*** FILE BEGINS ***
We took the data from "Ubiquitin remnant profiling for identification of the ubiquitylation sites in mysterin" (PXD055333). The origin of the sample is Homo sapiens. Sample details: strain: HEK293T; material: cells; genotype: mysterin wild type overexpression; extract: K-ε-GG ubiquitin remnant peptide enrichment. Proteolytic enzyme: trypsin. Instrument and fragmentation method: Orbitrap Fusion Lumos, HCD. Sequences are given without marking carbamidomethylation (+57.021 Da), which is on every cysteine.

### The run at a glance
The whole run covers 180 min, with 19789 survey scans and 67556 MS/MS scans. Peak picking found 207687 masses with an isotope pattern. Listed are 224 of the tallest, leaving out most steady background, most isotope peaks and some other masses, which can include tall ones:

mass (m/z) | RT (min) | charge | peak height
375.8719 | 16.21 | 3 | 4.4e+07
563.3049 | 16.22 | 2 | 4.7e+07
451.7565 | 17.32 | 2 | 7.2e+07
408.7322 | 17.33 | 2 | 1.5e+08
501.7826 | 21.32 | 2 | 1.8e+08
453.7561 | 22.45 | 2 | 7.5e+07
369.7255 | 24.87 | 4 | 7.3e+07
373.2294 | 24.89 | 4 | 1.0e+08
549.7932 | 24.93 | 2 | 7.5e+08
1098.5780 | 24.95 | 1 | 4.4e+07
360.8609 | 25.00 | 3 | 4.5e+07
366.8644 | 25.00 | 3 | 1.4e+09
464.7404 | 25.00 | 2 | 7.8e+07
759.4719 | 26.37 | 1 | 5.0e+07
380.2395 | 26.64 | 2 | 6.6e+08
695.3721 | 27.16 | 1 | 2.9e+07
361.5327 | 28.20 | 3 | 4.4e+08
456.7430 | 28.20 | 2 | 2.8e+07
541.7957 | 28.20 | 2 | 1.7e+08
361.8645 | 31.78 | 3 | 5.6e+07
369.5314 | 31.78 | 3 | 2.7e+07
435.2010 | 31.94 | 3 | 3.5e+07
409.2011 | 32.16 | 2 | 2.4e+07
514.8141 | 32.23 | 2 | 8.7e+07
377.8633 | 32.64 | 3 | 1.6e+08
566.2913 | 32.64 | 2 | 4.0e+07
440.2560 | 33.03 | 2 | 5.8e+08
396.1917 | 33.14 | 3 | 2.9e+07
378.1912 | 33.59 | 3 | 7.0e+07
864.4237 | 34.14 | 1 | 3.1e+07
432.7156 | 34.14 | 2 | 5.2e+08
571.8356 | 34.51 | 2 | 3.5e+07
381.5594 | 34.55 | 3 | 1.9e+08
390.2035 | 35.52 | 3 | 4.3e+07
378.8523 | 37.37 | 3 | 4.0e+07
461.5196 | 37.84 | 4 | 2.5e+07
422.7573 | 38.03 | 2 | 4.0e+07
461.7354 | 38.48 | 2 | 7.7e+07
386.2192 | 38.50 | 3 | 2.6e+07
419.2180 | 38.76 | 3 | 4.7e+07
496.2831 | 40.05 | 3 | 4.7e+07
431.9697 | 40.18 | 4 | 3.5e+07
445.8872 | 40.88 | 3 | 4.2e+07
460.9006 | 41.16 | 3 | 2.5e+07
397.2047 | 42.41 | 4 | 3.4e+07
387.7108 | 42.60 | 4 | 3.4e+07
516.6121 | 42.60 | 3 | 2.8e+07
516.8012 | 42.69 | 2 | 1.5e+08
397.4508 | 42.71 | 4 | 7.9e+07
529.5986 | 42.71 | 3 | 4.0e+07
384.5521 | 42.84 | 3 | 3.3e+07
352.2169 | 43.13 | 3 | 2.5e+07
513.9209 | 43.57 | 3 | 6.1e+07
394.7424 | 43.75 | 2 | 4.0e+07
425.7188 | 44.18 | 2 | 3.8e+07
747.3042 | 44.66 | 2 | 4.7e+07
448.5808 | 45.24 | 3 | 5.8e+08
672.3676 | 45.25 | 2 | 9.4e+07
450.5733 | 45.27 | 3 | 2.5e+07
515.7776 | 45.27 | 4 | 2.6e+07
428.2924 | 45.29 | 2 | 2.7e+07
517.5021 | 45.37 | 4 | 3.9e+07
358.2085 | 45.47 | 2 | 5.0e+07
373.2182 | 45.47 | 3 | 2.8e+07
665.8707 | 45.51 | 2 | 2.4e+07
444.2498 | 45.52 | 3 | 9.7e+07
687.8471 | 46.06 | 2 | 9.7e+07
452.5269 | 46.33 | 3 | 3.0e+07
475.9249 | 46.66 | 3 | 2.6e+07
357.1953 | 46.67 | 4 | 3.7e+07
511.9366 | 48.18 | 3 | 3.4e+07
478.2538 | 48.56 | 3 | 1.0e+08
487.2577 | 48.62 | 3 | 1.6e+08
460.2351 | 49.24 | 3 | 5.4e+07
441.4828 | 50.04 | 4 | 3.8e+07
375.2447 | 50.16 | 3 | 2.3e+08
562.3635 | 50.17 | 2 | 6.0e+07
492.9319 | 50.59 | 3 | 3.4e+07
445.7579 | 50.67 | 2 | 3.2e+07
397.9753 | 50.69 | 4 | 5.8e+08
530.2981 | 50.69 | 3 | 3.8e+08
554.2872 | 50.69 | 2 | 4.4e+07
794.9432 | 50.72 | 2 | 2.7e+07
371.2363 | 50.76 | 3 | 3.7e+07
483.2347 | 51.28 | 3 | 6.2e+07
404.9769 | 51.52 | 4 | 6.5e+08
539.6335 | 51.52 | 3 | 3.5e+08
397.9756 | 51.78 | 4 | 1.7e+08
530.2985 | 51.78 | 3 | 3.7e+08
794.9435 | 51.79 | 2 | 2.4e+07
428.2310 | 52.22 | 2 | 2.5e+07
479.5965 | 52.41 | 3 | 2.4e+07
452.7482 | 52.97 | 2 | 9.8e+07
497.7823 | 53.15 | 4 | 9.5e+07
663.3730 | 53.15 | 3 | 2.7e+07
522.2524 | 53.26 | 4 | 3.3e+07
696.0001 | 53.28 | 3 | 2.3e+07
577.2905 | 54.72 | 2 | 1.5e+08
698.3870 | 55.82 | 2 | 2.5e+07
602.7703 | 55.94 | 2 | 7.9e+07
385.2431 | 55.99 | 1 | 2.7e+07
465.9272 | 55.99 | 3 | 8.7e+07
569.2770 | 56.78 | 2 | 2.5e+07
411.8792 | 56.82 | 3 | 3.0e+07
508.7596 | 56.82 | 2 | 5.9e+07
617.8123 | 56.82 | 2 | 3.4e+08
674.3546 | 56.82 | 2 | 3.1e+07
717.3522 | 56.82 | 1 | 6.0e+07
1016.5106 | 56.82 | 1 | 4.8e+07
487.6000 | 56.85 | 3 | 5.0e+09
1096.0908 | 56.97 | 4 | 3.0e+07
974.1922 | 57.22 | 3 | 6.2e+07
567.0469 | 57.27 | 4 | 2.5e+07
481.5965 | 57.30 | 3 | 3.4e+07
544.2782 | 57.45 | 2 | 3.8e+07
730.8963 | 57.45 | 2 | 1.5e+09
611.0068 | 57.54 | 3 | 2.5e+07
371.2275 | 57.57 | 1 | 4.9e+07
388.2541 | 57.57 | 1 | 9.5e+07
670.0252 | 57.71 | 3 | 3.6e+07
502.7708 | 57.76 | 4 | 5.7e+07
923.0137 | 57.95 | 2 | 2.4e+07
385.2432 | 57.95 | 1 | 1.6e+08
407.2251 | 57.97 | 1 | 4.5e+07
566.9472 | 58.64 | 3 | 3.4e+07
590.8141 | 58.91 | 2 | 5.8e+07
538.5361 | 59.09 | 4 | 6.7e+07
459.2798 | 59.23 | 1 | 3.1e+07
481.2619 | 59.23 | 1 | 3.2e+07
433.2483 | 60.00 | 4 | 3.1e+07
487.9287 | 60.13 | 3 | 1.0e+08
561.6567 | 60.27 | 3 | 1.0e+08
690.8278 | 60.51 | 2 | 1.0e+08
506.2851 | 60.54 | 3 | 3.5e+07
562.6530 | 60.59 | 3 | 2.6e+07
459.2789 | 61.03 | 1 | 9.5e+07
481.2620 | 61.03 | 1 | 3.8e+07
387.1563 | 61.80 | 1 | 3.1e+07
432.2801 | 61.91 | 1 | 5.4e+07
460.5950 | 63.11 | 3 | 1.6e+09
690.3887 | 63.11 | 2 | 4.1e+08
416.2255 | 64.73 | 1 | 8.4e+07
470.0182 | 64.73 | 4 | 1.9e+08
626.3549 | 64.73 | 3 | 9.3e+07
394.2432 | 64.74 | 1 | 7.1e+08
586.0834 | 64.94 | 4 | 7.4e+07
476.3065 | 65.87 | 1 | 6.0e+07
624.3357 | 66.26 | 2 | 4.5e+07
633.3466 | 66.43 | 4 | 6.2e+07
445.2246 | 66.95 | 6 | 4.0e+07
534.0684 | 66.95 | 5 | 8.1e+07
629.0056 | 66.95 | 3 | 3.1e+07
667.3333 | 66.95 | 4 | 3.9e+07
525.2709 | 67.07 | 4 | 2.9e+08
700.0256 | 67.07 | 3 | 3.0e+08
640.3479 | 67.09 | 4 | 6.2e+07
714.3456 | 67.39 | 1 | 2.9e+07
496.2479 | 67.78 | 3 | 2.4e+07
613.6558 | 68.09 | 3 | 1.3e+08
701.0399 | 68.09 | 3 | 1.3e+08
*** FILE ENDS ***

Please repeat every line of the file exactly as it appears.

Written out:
We took the data from "Ubiquitin remnant profiling for identification of the ubiquitylation sites in mysterin" (PXD055333). The origin of the sample is Homo sapiens. Sample details: strain: HEK293T; material: cells; genotype: mysterin wild type overexpression; extract: K-ε-GG ubiquitin remnant peptide enrichment. Proteolytic enzyme: trypsin. Instrument and fragmentation method: Orbitrap Fusion Lumos, HCD. Sequences are given without marking carbamidomethylation (+57.021 Da), which is on every cysteine.

### The run at a glance
The whole run covers 180 min, with 19789 survey scans and 67556 MS/MS scans. Peak picking found 207687 masses with an isotope pattern. Listed are 224 of the tallest, leaving out most steady background, most isotope peaks and some other masses, which can include tall ones:

mass (m/z) | RT (min) | charge | peak height
375.8719 | 16.21 | 3 | 4.4e+07
563.3049 | 16.22 | 2 | 4.7e+07
451.7565 | 17.32 | 2 | 7.2e+07
408.7322 | 17.33 | 2 | 1.5e+08
501.7826 | 21.32 | 2 | 1.8e+08
453.7561 | 22.45 | 2 | 7.5e+07
369.7255 | 24.87 | 4 | 7.3e+07
373.2294 | 24.89 | 4 | 1.0e+08
549.7932 | 24.93 | 2 | 7.5e+08
1098.5780 | 24.95 | 1 | 4.4e+07
360.8609 | 25.00 | 3 | 4.5e+07
366.8644 | 25.00 | 3 | 1.4e+09
464.7404 | 25.00 | 2 | 7.8e+07
759.4719 | 26.37 | 1 | 5.0e+07
380.2395 | 26.64 | 2 | 6.6e+08
695.3721 | 27.16 | 1 | 2.9e+07
361.5327 | 28.20 | 3 | 4.4e+08
456.7430 | 28.20 | 2 | 2.8e+07
541.7957 | 28.20 | 2 | 1.7e+08
361.8645 | 31.78 | 3 | 5.6e+07
369.5314 | 31.78 | 3 | 2.7e+07
435.2010 | 31.94 | 3 | 3.5e+07
409.2011 | 32.16 | 2 | 2.4e+07
514.8141 | 32.23 | 2 | 8.7e+07
377.8633 | 32.64 | 3 | 1.6e+08
566.2913 | 32.64 | 2 | 4.0e+07
440.2560 | 33.03 | 2 | 5.8e+08
396.1917 | 33.14 | 3 | 2.9e+07
378.1912 | 33.59 | 3 | 7.0e+07
864.4237 | 34.14 | 1 | 3.1e+07
432.7156 | 34.14 | 2 | 5.2e+08
571.8356 | 34.51 | 2 | 3.5e+07
381.5594 | 34.55 | 3 | 1.9e+08
390.2035 | 35.52 | 3 | 4.3e+07
378.8523 | 37.37 | 3 | 4.0e+07
461.5196 | 37.84 | 4 | 2.5e+07
422.7573 | 38.03 | 2 | 4.0e+07
461.7354 | 38.48 | 2 | 7.7e+07
386.2192 | 38.50 | 3 | 2.6e+07
419.2180 | 38.76 | 3 | 4.7e+07
496.2831 | 40.05 | 3 | 4.7e+07
431.9697 | 40.18 | 4 | 3.5e+07
445.8872 | 40.88 | 3 | 4.2e+07
460.9006 | 41.16 | 3 | 2.5e+07
397.2047 | 42.41 | 4 | 3.4e+07
387.7108 | 42.60 | 4 | 3.4e+07
516.6121 | 42.60 | 3 | 2.8e+07
516.8012 | 42.69 | 2 | 1.5e+08
397.4508 | 42.71 | 4 | 7.9e+07
529.5986 | 42.71 | 3 | 4.0e+07
384.5521 | 42.84 | 3 | 3.3e+07
352.2169 | 43.13 | 3 | 2.5e+07
513.9209 | 43.57 | 3 | 6.1e+07
394.7424 | 43.75 | 2 | 4.0e+07
425.7188 | 44.18 | 2 | 3.8e+07
747.3042 | 44.66 | 2 | 4.7e+07
448.5808 | 45.24 | 3 | 5.8e+08
672.3676 | 45.25 | 2 | 9.4e+07
450.5733 | 45.27 | 3 | 2.5e+07
515.7776 | 45.27 | 4 | 2.6e+07
428.2924 | 45.29 | 2 | 2.7e+07
517.5021 | 45.37 | 4 | 3.9e+07
358.2085 | 45.47 | 2 | 5.0e+07
373.2182 | 45.47 | 3 | 2.8e+07
665.8707 | 45.51 | 2 | 2.4e+07
444.2498 | 45.52 | 3 | 9.7e+07
687.8471 | 46.06 | 2 | 9.7e+07
452.5269 | 46.33 | 3 | 3.0e+07
475.9249 | 46.66 | 3 | 2.6e+07
357.1953 | 46.67 | 4 | 3.7e+07
511.9366 | 48.18 | 3 | 3.4e+07
478.2538 | 48.56 | 3 | 1.0e+08
487.2577 | 48.62 | 3 | 1.6e+08
460.2351 | 49.24 | 3 | 5.4e+07
441.4828 | 50.04 | 4 | 3.8e+07
375.2447 | 50.16 | 3 | 2.3e+08
562.3635 | 50.17 | 2 | 6.0e+07
492.9319 | 50.59 | 3 | 3.4e+07
445.7579 | 50.67 | 2 | 3.2e+07
397.9753 | 50.69 | 4 | 5.8e+08
530.2981 | 50.69 | 3 | 3.8e+08
554.2872 | 50.69 | 2 | 4.4e+07
794.9432 | 50.72 | 2 | 2.7e+07
371.2363 | 50.76 | 3 | 3.7e+07
483.2347 | 51.28 | 3 | 6.2e+07
404.9769 | 51.52 | 4 | 6.5e+08
539.6335 | 51.52 | 3 | 3.5e+08
397.9756 | 51.78 | 4 | 1.7e+08
530.2985 | 51.78 | 3 | 3.7e+08
794.9435 | 51.79 | 2 | 2.4e+07
428.2310 | 52.22 | 2 | 2.5e+07
479.5965 | 52.41 | 3 | 2.4e+07
452.7482 | 52.97 | 2 | 9.8e+07
497.7823 | 53.15 | 4 | 9.5e+07
663.3730 | 53.15 | 3 | 2.7e+07
522.2524 | 53.26 | 4 | 3.3e+07
696.0001 | 53.28 | 3 | 2.3e+07
577.2905 | 54.72 | 2 | 1.5e+08
698.3870 | 55.82 | 2 | 2.5e+07
602.7703 | 55.94 | 2 | 7.9e+07
385.2431 | 55.99 | 1 | 2.7e+07
465.9272 | 55.99 | 3 | 8.7e+07
569.2770 | 56.78 | 2 | 2.5e+07
411.8792 | 56.82 | 3 | 3.0e+07
508.7596 | 56.82 | 2 | 5.9e+07
617.8123 | 56.82 | 2 | 3.4e+08
674.3546 | 56.82 | 2 | 3.1e+07
717.3522 | 56.82 | 1 | 6.0e+07
1016.5106 | 56.82 | 1 | 4.8e+07
487.6000 | 56.85 | 3 | 5.0e+09
1096.0908 | 56.97 | 4 | 3.0e+07
974.1922 | 57.22 | 3 | 6.2e+07
567.0469 | 57.27 | 4 | 2.5e+07
481.5965 | 57.30 | 3 | 3.4e+07
544.2782 | 57.45 | 2 | 3.8e+07
730.8963 | 57.45 | 2 | 1.5e+09
611.0068 | 57.54 | 3 | 2.5e+07
371.2275 | 57.57 | 1 | 4.9e+07
388.2541 | 57.57 | 1 | 9.5e+07
670.0252 | 57.71 | 3 | 3.6e+07
502.7708 | 57.76 | 4 | 5.7e+07
923.0137 | 57.95 | 2 | 2.4e+07
385.2432 | 57.95 | 1 | 1.6e+08
407.2251 | 57.97 | 1 | 4.5e+07
566.9472 | 58.64 | 3 | 3.4e+07
590.8141 | 58.91 | 2 | 5.8e+07
538.5361 | 59.09 | 4 | 6.7e+07
459.2798 | 59.23 | 1 | 3.1e+07
481.2619 | 59.23 | 1 | 3.2e+07
433.2483 | 60.00 | 4 | 3.1e+07
487.9287 | 60.13 | 3 | 1.0e+08
561.6567 | 60.27 | 3 | 1.0e+08
690.8278 | 60.51 | 2 | 1.0e+08
506.2851 | 60.54 | 3 | 3.5e+07
562.6530 | 60.59 | 3 | 2.6e+07
459.2789 | 61.03 | 1 | 9.5e+07
481.2620 | 61.03 | 1 | 3.8e+07
387.1563 | 61.80 | 1 | 3.1e+07
432.2801 | 61.91 | 1 | 5.4e+07
460.5950 | 63.11 | 3 | 1.6e+09
690.3887 | 63.11 | 2 | 4.1e+08
416.2255 | 64.73 | 1 | 8.4e+07
470.0182 | 64.73 | 4 | 1.9e+08
626.3549 | 64.73 | 3 | 9.3e+07
394.2432 | 64.74 | 1 | 7.1e+08
586.0834 | 64.94 | 4 | 7.4e+07
476.3065 | 65.87 | 1 | 6.0e+07
624.3357 | 66.26 | 2 | 4.5e+07
633.3466 | 66.43 | 4 | 6.2e+07
445.2246 | 66.95 | 6 | 4.0e+07
534.0684 | 66.95 | 5 | 8.1e+07
629.0056 | 66.95 | 3 | 3.1e+07
667.3333 | 66.95 | 4 | 3.9e+07
525.2709 | 67.07 | 4 | 2.9e+08
700.0256 | 67.07 | 3 | 3.0e+08
640.3479 | 67.09 | 4 | 6.2e+07
714.3456 | 67.39 | 1 | 2.9e+07
496.2479 | 67.78 | 3 | 2.4e+07
613.6558 | 68.09 | 3 | 1.3e+08
701.0399 | 68.09 | 3 | 1.3e+08